Merry Christmas, Carol is a new interpretation of Dickens’ classic, A Christmas Carol, set in Liverpool at the eponymously named, Dickens Department Store. Written by Helen Carter and directed by Joe Shipman, this musical features an all-female cast and tells the story of Carol (Helen Carter), a manager at Dickens Department Store, and her daughter Holly (Molly Madigan) on Christmas Eve.

Carol works hard in her job, too hard in fact, and her daughter Holly is feeling neglected. When Holly brings home a Christmas tree, as she missed having one the year before, her mother refuses to help her decorate it, instead telling her off for getting pine needles on the carpet. She then runs off to work for her interview for a big promotion. Holly is facing Christmas Eve alone, but fate has other plans and before Santa’s sleigh sets out, Carol will have reflected on her past, present and future, and hopefully realise what’s important in life.

The play opens with a group of carol singers giving a rendition of O Little Town of Liverpool which sets the tone for the whole show in which many of the songs are based on classic Christmas carols. The narrator, Sherry (Rachel Hilton) tells us she has recently lost her job at Dickens Department Store and that Carol is a harsh boss to work for, though she wasn’t always like that.

We then see Carol interacting with her daughter, who is clearly very isolated, although Carol herself does not seem to notice. Telling Holly she doesn’t have time to talk right now, and that she needs to get on with her school coursework, Carol runs out of the door to work on one of the busiest days of the year.

Her interview with Gloria (Eithne Browne) goes very well and culminates in Carol hard-heartedly sacking Eve (Paislie Reid) before going off to the Christmas party to show off about her promotion while showing the staff who is boss. This leads to a sequence of events where Carol reflects seriously upon her life in a style similar to Dickens’ classic tale.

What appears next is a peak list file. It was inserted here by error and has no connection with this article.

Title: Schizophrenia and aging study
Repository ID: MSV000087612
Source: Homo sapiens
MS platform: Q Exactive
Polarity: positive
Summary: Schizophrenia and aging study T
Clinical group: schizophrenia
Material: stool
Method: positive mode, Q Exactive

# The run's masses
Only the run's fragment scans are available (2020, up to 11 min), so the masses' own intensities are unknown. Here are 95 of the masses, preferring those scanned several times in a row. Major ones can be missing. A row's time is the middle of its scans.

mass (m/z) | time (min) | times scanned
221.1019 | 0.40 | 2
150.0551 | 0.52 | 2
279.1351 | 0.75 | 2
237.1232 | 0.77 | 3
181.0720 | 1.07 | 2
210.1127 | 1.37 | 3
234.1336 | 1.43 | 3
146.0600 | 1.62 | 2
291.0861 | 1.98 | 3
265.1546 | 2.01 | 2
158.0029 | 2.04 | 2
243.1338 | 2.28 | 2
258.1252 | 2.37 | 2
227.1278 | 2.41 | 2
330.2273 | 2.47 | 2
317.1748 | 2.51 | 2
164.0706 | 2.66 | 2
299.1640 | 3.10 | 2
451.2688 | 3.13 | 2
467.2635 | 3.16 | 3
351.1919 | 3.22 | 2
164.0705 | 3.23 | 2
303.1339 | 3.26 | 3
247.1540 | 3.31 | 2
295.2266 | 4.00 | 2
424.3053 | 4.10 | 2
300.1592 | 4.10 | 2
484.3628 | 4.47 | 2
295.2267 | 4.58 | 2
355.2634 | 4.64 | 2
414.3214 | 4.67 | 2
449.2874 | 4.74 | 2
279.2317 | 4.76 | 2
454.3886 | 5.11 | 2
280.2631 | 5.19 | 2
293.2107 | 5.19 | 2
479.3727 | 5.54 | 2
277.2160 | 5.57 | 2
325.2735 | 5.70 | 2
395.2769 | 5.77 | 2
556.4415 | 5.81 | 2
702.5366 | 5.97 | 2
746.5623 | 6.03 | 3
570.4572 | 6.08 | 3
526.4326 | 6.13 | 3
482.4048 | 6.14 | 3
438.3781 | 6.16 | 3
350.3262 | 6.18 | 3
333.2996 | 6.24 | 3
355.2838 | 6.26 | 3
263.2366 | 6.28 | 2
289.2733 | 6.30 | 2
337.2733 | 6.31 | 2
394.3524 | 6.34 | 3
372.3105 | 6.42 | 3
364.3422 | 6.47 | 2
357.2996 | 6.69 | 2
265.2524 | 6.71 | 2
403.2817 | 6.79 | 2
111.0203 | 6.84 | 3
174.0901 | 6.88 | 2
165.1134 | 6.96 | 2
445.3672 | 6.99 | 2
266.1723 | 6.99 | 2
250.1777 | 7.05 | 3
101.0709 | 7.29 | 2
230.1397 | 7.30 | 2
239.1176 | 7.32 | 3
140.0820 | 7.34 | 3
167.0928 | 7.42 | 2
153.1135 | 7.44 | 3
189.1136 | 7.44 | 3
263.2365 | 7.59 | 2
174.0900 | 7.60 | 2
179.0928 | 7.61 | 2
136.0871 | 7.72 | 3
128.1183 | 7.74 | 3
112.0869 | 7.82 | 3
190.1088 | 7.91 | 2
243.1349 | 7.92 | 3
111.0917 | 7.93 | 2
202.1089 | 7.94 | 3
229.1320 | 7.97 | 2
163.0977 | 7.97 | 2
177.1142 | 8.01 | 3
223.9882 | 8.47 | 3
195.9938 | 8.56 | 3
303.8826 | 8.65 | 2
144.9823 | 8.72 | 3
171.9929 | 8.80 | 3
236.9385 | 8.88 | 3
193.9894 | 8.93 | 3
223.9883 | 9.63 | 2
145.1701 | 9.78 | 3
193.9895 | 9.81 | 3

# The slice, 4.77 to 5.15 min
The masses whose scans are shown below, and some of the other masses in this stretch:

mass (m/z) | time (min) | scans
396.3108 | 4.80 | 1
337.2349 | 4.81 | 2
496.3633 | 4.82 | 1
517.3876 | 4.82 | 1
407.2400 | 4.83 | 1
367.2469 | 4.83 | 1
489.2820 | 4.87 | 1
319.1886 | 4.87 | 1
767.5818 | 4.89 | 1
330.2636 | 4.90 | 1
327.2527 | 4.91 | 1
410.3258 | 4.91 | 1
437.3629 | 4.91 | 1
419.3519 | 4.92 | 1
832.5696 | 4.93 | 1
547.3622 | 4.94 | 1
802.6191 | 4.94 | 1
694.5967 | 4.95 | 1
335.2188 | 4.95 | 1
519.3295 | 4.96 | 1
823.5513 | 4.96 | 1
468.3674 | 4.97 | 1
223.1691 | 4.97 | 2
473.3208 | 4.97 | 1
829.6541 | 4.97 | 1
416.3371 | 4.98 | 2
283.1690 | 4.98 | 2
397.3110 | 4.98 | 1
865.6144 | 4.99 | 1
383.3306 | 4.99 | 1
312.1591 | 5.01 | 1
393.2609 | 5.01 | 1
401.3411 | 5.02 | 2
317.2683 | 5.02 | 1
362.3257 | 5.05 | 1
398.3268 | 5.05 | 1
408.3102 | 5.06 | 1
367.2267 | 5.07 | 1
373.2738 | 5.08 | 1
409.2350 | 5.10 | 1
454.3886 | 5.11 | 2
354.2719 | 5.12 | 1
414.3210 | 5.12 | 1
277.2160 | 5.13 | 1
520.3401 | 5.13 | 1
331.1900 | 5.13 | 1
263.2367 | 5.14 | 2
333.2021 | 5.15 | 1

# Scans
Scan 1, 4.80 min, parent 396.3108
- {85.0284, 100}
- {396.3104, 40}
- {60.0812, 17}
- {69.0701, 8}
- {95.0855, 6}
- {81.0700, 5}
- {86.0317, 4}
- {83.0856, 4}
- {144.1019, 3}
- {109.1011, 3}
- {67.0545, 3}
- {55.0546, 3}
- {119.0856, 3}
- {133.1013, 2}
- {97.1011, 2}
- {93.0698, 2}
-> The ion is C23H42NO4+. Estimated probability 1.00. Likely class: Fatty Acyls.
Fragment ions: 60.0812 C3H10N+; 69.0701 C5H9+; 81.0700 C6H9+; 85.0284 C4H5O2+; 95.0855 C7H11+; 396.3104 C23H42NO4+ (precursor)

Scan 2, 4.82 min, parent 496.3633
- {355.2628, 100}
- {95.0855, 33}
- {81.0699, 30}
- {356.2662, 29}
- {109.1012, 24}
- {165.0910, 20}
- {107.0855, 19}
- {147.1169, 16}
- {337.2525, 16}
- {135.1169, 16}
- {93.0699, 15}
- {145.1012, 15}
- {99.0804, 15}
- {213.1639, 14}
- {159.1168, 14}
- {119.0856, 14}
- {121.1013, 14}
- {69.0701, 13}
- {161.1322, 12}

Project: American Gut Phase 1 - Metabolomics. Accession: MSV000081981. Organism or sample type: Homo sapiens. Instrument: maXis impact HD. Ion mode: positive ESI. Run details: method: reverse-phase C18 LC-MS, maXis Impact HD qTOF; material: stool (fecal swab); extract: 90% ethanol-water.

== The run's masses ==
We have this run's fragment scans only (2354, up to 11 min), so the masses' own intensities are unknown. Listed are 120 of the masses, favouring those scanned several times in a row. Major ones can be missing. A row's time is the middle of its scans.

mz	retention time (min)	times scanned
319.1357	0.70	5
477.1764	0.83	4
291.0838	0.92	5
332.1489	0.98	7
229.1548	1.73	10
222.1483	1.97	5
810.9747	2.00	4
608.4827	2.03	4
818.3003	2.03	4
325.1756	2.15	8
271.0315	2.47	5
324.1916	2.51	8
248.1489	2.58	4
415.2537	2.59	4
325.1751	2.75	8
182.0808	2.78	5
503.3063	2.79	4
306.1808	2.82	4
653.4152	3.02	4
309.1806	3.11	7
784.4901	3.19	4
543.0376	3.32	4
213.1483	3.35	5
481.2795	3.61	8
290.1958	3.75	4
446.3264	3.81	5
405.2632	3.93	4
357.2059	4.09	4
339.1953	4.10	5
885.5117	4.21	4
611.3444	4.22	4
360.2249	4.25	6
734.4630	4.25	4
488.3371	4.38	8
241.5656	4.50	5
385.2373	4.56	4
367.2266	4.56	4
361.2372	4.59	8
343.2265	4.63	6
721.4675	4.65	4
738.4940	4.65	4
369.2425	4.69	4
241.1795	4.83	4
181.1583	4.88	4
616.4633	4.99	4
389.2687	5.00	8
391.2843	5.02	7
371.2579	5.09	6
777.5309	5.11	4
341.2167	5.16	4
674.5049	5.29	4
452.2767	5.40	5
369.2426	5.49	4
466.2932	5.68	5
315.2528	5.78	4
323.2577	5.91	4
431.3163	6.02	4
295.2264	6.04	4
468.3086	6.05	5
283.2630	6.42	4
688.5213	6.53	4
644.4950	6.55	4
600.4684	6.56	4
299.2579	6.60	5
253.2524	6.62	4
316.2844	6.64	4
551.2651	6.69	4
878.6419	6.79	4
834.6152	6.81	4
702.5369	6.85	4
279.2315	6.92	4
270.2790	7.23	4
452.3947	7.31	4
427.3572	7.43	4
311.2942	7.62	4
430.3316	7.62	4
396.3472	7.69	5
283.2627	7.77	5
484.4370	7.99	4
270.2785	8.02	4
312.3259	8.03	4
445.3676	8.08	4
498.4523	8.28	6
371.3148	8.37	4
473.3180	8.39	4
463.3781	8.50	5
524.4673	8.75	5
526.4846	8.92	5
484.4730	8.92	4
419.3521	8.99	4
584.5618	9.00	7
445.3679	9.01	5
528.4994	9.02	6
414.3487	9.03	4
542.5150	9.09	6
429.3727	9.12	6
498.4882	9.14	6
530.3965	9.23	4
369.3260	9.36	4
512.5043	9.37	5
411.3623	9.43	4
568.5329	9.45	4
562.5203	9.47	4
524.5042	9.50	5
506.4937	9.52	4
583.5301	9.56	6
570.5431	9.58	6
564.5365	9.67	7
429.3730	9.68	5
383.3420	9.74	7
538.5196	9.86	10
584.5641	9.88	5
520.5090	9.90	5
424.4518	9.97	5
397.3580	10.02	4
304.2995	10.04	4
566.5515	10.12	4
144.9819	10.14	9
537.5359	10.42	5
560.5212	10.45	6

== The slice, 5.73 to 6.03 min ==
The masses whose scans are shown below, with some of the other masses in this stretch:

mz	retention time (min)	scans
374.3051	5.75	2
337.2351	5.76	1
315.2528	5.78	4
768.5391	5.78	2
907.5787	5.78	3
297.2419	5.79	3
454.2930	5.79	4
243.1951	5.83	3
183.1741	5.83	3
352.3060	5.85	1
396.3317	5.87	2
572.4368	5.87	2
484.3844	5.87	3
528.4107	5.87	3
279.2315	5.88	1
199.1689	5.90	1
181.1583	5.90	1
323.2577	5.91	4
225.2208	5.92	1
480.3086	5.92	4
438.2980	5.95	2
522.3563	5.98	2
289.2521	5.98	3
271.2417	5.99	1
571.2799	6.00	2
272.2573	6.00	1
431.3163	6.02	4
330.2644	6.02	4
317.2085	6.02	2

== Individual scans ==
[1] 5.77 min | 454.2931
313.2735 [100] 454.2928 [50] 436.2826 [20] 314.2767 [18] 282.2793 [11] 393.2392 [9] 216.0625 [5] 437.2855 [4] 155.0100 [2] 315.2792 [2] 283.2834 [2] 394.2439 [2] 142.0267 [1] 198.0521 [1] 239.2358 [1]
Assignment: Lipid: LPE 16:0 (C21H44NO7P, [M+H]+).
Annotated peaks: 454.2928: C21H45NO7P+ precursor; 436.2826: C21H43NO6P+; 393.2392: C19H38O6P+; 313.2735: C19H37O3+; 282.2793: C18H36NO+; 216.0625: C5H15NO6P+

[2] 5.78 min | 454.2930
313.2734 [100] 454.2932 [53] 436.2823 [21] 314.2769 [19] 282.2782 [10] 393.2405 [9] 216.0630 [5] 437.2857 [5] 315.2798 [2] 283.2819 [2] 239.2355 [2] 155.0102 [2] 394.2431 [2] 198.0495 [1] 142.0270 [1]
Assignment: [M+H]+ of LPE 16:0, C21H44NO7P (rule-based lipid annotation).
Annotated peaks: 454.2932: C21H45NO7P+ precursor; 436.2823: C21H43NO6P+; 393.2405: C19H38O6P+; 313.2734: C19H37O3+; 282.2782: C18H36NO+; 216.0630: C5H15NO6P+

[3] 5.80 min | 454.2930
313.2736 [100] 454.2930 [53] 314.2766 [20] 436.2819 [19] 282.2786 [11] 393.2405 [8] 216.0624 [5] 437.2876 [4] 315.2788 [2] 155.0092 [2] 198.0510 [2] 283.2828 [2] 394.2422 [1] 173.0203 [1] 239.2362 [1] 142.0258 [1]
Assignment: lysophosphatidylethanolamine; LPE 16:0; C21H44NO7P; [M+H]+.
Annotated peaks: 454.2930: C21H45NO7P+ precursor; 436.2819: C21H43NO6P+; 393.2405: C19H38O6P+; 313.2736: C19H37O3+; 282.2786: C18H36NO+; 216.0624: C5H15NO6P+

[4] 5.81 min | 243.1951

Browne plays various roles in the play, including some male characters and is excellent. Her demonic pantomime villain performance as Gloria is particularly memorable and she creates laugh out loud moments almost every time she is on stage.

Madigan’s portrayal as Carol’s neglected daughter is very good and the inclusion of her original song Hold On is a lovely touch. Angela Simms as Joy is fabulous, with her exuberance bringing a light to the stage whenever she is on it. Carter’s performance is excellent, and her journey throughout the story is believable and emotional.

There have been many incarnations of A Christmas Carol over the years, and while they are almost always well received, it is very difficult to do something new. Merry Christmas, Carol, however does manage to achieve this and it is one of the most original versions I have ever seen. Tender and heart-warming, this is a moving piece of theatre with elements which are relevant to a modern audience, which brings a whole new twist to a timeless story.

Baggage is showing at the Royal Court until 29th December. Tickets are available here

Reviewer: Donna M Day

Reviewed: 12th December 2019

North West End UK Rating: ★★★★★